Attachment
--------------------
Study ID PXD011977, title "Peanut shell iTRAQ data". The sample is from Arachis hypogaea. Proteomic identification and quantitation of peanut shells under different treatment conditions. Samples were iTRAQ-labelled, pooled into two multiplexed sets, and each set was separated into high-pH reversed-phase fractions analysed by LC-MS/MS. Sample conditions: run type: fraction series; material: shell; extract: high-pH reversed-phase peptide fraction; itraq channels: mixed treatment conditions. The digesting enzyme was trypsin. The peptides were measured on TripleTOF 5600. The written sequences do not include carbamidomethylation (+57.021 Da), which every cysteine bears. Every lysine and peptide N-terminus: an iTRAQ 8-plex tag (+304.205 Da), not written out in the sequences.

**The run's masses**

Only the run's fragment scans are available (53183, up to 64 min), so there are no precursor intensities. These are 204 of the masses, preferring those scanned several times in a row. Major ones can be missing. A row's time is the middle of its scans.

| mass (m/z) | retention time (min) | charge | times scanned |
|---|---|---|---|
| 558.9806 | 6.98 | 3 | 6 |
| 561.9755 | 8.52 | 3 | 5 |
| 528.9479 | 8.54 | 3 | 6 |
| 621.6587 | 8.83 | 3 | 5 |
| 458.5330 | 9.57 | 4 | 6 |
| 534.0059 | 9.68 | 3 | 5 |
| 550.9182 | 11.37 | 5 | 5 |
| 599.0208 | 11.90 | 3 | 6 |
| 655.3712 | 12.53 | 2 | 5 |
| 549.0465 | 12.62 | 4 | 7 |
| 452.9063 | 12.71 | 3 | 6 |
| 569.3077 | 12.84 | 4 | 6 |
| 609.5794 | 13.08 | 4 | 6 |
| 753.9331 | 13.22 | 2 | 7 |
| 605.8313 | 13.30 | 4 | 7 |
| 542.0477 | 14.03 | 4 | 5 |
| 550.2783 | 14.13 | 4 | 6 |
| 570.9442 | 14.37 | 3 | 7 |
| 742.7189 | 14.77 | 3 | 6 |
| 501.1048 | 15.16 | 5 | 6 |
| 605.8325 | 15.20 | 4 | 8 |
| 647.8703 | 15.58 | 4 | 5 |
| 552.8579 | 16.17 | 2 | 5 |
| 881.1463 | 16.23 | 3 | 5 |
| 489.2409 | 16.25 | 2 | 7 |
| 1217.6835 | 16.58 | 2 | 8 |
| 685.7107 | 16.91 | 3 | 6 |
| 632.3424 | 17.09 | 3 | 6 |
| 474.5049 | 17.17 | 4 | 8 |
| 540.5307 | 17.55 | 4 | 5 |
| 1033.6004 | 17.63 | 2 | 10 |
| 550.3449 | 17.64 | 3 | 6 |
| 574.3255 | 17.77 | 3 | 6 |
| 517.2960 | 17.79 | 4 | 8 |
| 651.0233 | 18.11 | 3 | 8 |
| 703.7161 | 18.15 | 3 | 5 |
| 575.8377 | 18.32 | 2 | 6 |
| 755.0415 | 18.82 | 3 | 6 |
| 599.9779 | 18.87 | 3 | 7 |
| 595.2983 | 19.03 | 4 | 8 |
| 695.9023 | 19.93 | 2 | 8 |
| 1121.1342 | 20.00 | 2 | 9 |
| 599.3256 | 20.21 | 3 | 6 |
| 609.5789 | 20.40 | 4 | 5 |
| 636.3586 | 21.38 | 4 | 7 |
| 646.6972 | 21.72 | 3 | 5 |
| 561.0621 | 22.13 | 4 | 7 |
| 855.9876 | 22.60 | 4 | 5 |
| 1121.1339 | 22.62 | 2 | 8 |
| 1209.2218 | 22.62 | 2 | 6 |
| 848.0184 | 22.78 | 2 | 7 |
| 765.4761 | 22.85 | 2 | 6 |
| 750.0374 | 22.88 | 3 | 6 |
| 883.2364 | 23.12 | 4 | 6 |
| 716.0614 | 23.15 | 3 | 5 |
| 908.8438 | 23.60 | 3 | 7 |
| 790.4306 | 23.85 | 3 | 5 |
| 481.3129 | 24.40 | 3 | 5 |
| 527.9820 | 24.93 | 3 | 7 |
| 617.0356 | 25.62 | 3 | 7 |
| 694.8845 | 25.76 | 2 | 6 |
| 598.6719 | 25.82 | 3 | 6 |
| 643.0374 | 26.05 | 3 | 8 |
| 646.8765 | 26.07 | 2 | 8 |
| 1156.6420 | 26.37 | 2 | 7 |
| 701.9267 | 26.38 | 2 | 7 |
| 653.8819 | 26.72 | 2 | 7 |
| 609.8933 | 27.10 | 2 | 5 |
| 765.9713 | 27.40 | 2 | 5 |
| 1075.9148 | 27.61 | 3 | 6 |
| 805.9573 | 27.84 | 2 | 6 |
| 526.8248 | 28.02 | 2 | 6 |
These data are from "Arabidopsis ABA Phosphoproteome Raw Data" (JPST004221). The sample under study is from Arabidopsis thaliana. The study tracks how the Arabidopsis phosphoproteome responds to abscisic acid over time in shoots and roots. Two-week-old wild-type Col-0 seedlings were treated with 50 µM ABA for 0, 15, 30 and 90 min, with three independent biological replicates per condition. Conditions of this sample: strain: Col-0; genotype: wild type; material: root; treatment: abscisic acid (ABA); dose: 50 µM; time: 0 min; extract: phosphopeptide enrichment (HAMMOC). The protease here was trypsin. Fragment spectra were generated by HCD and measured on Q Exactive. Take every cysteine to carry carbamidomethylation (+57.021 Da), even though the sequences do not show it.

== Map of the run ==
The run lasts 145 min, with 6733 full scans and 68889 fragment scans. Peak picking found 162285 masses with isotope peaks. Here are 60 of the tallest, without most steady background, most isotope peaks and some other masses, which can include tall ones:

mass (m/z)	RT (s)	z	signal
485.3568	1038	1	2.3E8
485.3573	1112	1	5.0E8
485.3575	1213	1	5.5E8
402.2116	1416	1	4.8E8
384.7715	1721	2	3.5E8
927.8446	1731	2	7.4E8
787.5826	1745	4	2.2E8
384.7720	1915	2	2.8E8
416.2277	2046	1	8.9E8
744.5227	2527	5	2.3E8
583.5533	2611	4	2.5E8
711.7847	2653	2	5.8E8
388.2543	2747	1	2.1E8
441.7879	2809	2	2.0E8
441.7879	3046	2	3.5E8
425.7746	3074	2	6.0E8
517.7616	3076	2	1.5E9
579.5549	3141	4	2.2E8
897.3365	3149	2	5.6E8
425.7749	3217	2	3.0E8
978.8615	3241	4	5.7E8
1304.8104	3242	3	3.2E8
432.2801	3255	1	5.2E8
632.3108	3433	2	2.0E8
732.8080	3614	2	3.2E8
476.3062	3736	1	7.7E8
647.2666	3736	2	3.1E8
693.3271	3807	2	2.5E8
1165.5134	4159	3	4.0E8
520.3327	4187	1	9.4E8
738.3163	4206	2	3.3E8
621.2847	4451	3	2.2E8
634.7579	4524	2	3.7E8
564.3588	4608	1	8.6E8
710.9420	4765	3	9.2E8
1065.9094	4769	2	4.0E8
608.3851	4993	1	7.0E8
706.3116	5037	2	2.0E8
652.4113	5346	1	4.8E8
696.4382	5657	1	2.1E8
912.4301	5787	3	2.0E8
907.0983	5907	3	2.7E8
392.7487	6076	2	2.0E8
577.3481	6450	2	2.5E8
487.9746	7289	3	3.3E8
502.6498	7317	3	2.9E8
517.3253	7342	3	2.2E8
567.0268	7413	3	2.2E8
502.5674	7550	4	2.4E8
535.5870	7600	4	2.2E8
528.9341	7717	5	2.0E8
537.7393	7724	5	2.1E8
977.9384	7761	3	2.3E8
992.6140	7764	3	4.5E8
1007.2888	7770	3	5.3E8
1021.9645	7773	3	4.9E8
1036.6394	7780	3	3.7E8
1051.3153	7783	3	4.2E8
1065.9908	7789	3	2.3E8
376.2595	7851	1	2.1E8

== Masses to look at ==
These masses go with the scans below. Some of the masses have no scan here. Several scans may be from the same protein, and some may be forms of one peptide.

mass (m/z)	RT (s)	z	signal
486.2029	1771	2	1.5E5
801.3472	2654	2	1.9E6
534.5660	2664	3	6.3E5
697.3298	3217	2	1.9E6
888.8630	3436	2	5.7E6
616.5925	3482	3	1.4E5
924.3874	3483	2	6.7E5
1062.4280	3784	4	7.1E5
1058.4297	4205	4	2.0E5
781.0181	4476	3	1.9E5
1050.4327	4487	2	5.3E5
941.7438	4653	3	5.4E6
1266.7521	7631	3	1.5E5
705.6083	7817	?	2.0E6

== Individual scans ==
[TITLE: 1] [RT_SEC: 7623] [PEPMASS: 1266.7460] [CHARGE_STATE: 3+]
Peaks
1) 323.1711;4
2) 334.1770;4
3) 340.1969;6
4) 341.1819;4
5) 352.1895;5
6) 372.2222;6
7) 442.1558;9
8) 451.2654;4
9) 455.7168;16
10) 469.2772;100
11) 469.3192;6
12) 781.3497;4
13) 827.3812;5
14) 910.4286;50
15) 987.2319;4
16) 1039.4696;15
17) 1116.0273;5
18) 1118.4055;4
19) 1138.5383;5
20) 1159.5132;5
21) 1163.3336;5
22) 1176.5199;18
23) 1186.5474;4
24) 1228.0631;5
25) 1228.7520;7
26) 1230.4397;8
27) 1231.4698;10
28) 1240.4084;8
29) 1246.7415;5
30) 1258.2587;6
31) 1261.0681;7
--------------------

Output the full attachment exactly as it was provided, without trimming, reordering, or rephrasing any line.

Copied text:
Study ID PXD011977, title "Peanut shell iTRAQ data". The sample is from Arachis hypogaea. Proteomic identification and quantitation of peanut shells under different treatment conditions. Samples were iTRAQ-labelled, pooled into two multiplexed sets, and each set was separated into high-pH reversed-phase fractions analysed by LC-MS/MS. Sample conditions: run type: fraction series; material: shell; extract: high-pH reversed-phase peptide fraction; itraq channels: mixed treatment conditions. The digesting enzyme was trypsin. The peptides were measured on TripleTOF 5600. The written sequences do not include carbamidomethylation (+57.021 Da), which every cysteine bears. Every lysine and peptide N-terminus: an iTRAQ 8-plex tag (+304.205 Da), not written out in the sequences.

**The run's masses**

Only the run's fragment scans are available (53183, up to 64 min), so there are no precursor intensities. These are 204 of the masses, preferring those scanned several times in a row. Major ones can be missing. A row's time is the middle of its scans.

| mass (m/z) | retention time (min) | charge | times scanned |
|---|---|---|---|
| 558.9806 | 6.98 | 3 | 6 |
| 561.9755 | 8.52 | 3 | 5 |
| 528.9479 | 8.54 | 3 | 6 |
| 621.6587 | 8.83 | 3 | 5 |
| 458.5330 | 9.57 | 4 | 6 |
| 534.0059 | 9.68 | 3 | 5 |
| 550.9182 | 11.37 | 5 | 5 |
| 599.0208 | 11.90 | 3 | 6 |
| 655.3712 | 12.53 | 2 | 5 |
| 549.0465 | 12.62 | 4 | 7 |
| 452.9063 | 12.71 | 3 | 6 |
| 569.3077 | 12.84 | 4 | 6 |
| 609.5794 | 13.08 | 4 | 6 |
| 753.9331 | 13.22 | 2 | 7 |
| 605.8313 | 13.30 | 4 | 7 |
| 542.0477 | 14.03 | 4 | 5 |
| 550.2783 | 14.13 | 4 | 6 |
| 570.9442 | 14.37 | 3 | 7 |
| 742.7189 | 14.77 | 3 | 6 |
| 501.1048 | 15.16 | 5 | 6 |
| 605.8325 | 15.20 | 4 | 8 |
| 647.8703 | 15.58 | 4 | 5 |
| 552.8579 | 16.17 | 2 | 5 |
| 881.1463 | 16.23 | 3 | 5 |
| 489.2409 | 16.25 | 2 | 7 |
| 1217.6835 | 16.58 | 2 | 8 |
| 685.7107 | 16.91 | 3 | 6 |
| 632.3424 | 17.09 | 3 | 6 |
| 474.5049 | 17.17 | 4 | 8 |
| 540.5307 | 17.55 | 4 | 5 |
| 1033.6004 | 17.63 | 2 | 10 |
| 550.3449 | 17.64 | 3 | 6 |
| 574.3255 | 17.77 | 3 | 6 |
| 517.2960 | 17.79 | 4 | 8 |
| 651.0233 | 18.11 | 3 | 8 |
| 703.7161 | 18.15 | 3 | 5 |
| 575.8377 | 18.32 | 2 | 6 |
| 755.0415 | 18.82 | 3 | 6 |
| 599.9779 | 18.87 | 3 | 7 |
| 595.2983 | 19.03 | 4 | 8 |
| 695.9023 | 19.93 | 2 | 8 |
| 1121.1342 | 20.00 | 2 | 9 |
| 599.3256 | 20.21 | 3 | 6 |
| 609.5789 | 20.40 | 4 | 5 |
| 636.3586 | 21.38 | 4 | 7 |
| 646.6972 | 21.72 | 3 | 5 |
| 561.0621 | 22.13 | 4 | 7 |
| 855.9876 | 22.60 | 4 | 5 |
| 1121.1339 | 22.62 | 2 | 8 |
| 1209.2218 | 22.62 | 2 | 6 |
| 848.0184 | 22.78 | 2 | 7 |
| 765.4761 | 22.85 | 2 | 6 |
| 750.0374 | 22.88 | 3 | 6 |
| 883.2364 | 23.12 | 4 | 6 |
| 716.0614 | 23.15 | 3 | 5 |
| 908.8438 | 23.60 | 3 | 7 |
| 790.4306 | 23.85 | 3 | 5 |
| 481.3129 | 24.40 | 3 | 5 |
| 527.9820 | 24.93 | 3 | 7 |
| 617.0356 | 25.62 | 3 | 7 |
| 694.8845 | 25.76 | 2 | 6 |
| 598.6719 | 25.82 | 3 | 6 |
| 643.0374 | 26.05 | 3 | 8 |
| 646.8765 | 26.07 | 2 | 8 |
| 1156.6420 | 26.37 | 2 | 7 |
| 701.9267 | 26.38 | 2 | 7 |
| 653.8819 | 26.72 | 2 | 7 |
| 609.8933 | 27.10 | 2 | 5 |
| 765.9713 | 27.40 | 2 | 5 |
| 1075.9148 | 27.61 | 3 | 6 |
| 805.9573 | 27.84 | 2 | 6 |
| 526.8248 | 28.02 | 2 | 6 |
These data are from "Arabidopsis ABA Phosphoproteome Raw Data" (JPST004221). The sample under study is from Arabidopsis thaliana. The study tracks how the Arabidopsis phosphoproteome responds to abscisic acid over time in shoots and roots. Two-week-old wild-type Col-0 seedlings were treated with 50 µM ABA for 0, 15, 30 and 90 min, with three independent biological replicates per condition. Conditions of this sample: strain: Col-0; genotype: wild type; material: root; treatment: abscisic acid (ABA); dose: 50 µM; time: 0 min; extract: phosphopeptide enrichment (HAMMOC). The protease here was trypsin. Fragment spectra were generated by HCD and measured on Q Exactive. Take every cysteine to carry carbamidomethylation (+57.021 Da), even though the sequences do not show it.

== Map of the run ==
The run lasts 145 min, with 6733 full scans and 68889 fragment scans. Peak picking found 162285 masses with isotope peaks. Here are 60 of the tallest, without most steady background, most isotope peaks and some other masses, which can include tall ones:

mass (m/z)	RT (s)	z	signal
485.3568	1038	1	2.3E8
485.3573	1112	1	5.0E8
485.3575	1213	1	5.5E8
402.2116	1416	1	4.8E8
384.7715	1721	2	3.5E8
927.8446	1731	2	7.4E8
787.5826	1745	4	2.2E8
384.7720	1915	2	2.8E8
416.2277	2046	1	8.9E8
744.5227	2527	5	2.3E8
583.5533	2611	4	2.5E8
711.7847	2653	2	5.8E8
388.2543	2747	1	2.1E8
441.7879	2809	2	2.0E8
441.7879	3046	2	3.5E8
425.7746	3074	2	6.0E8
517.7616	3076	2	1.5E9
579.5549	3141	4	2.2E8
897.3365	3149	2	5.6E8
425.7749	3217	2	3.0E8
978.8615	3241	4	5.7E8
1304.8104	3242	3	3.2E8
432.2801	3255	1	5.2E8
632.3108	3433	2	2.0E8
732.8080	3614	2	3.2E8
476.3062	3736	1	7.7E8
647.2666	3736	2	3.1E8
693.3271	3807	2	2.5E8
1165.5134	4159	3	4.0E8
520.3327	4187	1	9.4E8
738.3163	4206	2	3.3E8
621.2847	4451	3	2.2E8
634.7579	4524	2	3.7E8
564.3588	4608	1	8.6E8
710.9420	4765	3	9.2E8
1065.9094	4769	2	4.0E8
608.3851	4993	1	7.0E8
706.3116	5037	2	2.0E8
652.4113	5346	1	4.8E8
696.4382	5657	1	2.1E8
912.4301	5787	3	2.0E8
907.0983	5907	3	2.7E8
392.7487	6076	2	2.0E8
577.3481	6450	2	2.5E8
487.9746	7289	3	3.3E8
502.6498	7317	3	2.9E8
517.3253	7342	3	2.2E8
567.0268	7413	3	2.2E8
502.5674	7550	4	2.4E8
535.5870	7600	4	2.2E8
528.9341	7717	5	2.0E8
537.7393	7724	5	2.1E8
977.9384	7761	3	2.3E8
992.6140	7764	3	4.5E8
1007.2888	7770	3	5.3E8
1021.9645	7773	3	4.9E8
1036.6394	7780	3	3.7E8
1051.3153	7783	3	4.2E8
1065.9908	7789	3	2.3E8
376.2595	7851	1	2.1E8

== Masses to look at ==
These masses go with the scans below. Some of the masses have no scan here. Several scans may be from the same protein, and some may be forms of one peptide.

mass (m/z)	RT (s)	z	signal
486.2029	1771	2	1.5E5
801.3472	2654	2	1.9E6
534.5660	2664	3	6.3E5
697.3298	3217	2	1.9E6
888.8630	3436	2	5.7E6
616.5925	3482	3	1.4E5
924.3874	3483	2	6.7E5
1062.4280	3784	4	7.1E5
1058.4297	4205	4	2.0E5
781.0181	4476	3	1.9E5
1050.4327	4487	2	5.3E5
941.7438	4653	3	5.4E6
1266.7521	7631	3	1.5E5
705.6083	7817	?	2.0E6

== Individual scans ==
[TITLE: 1] [RT_SEC: 7623] [PEPMASS: 1266.7460] [CHARGE_STATE: 3+]
Peaks
1) 323.1711;4
2) 334.1770;4
3) 340.1969;6
4) 341.1819;4
5) 352.1895;5
6) 372.2222;6
7) 442.1558;9
8) 451.2654;4
9) 455.7168;16
10) 469.2772;100
11) 469.3192;6
12) 781.3497;4
13) 827.3812;5
14) 910.4286;50
15) 987.2319;4
16) 1039.4696;15
17) 1116.0273;5
18) 1118.4055;4
19) 1138.5383;5
20) 1159.5132;5
21) 1163.3336;5
22) 1176.5199;18
23) 1186.5474;4
24) 1228.0631;5
25) 1228.7520;7
26) 1230.4397;8
27) 1231.4698;10
28) 1240.4084;8
29) 1246.7415;5
30) 1258.2587;6
31) 1261.0681;7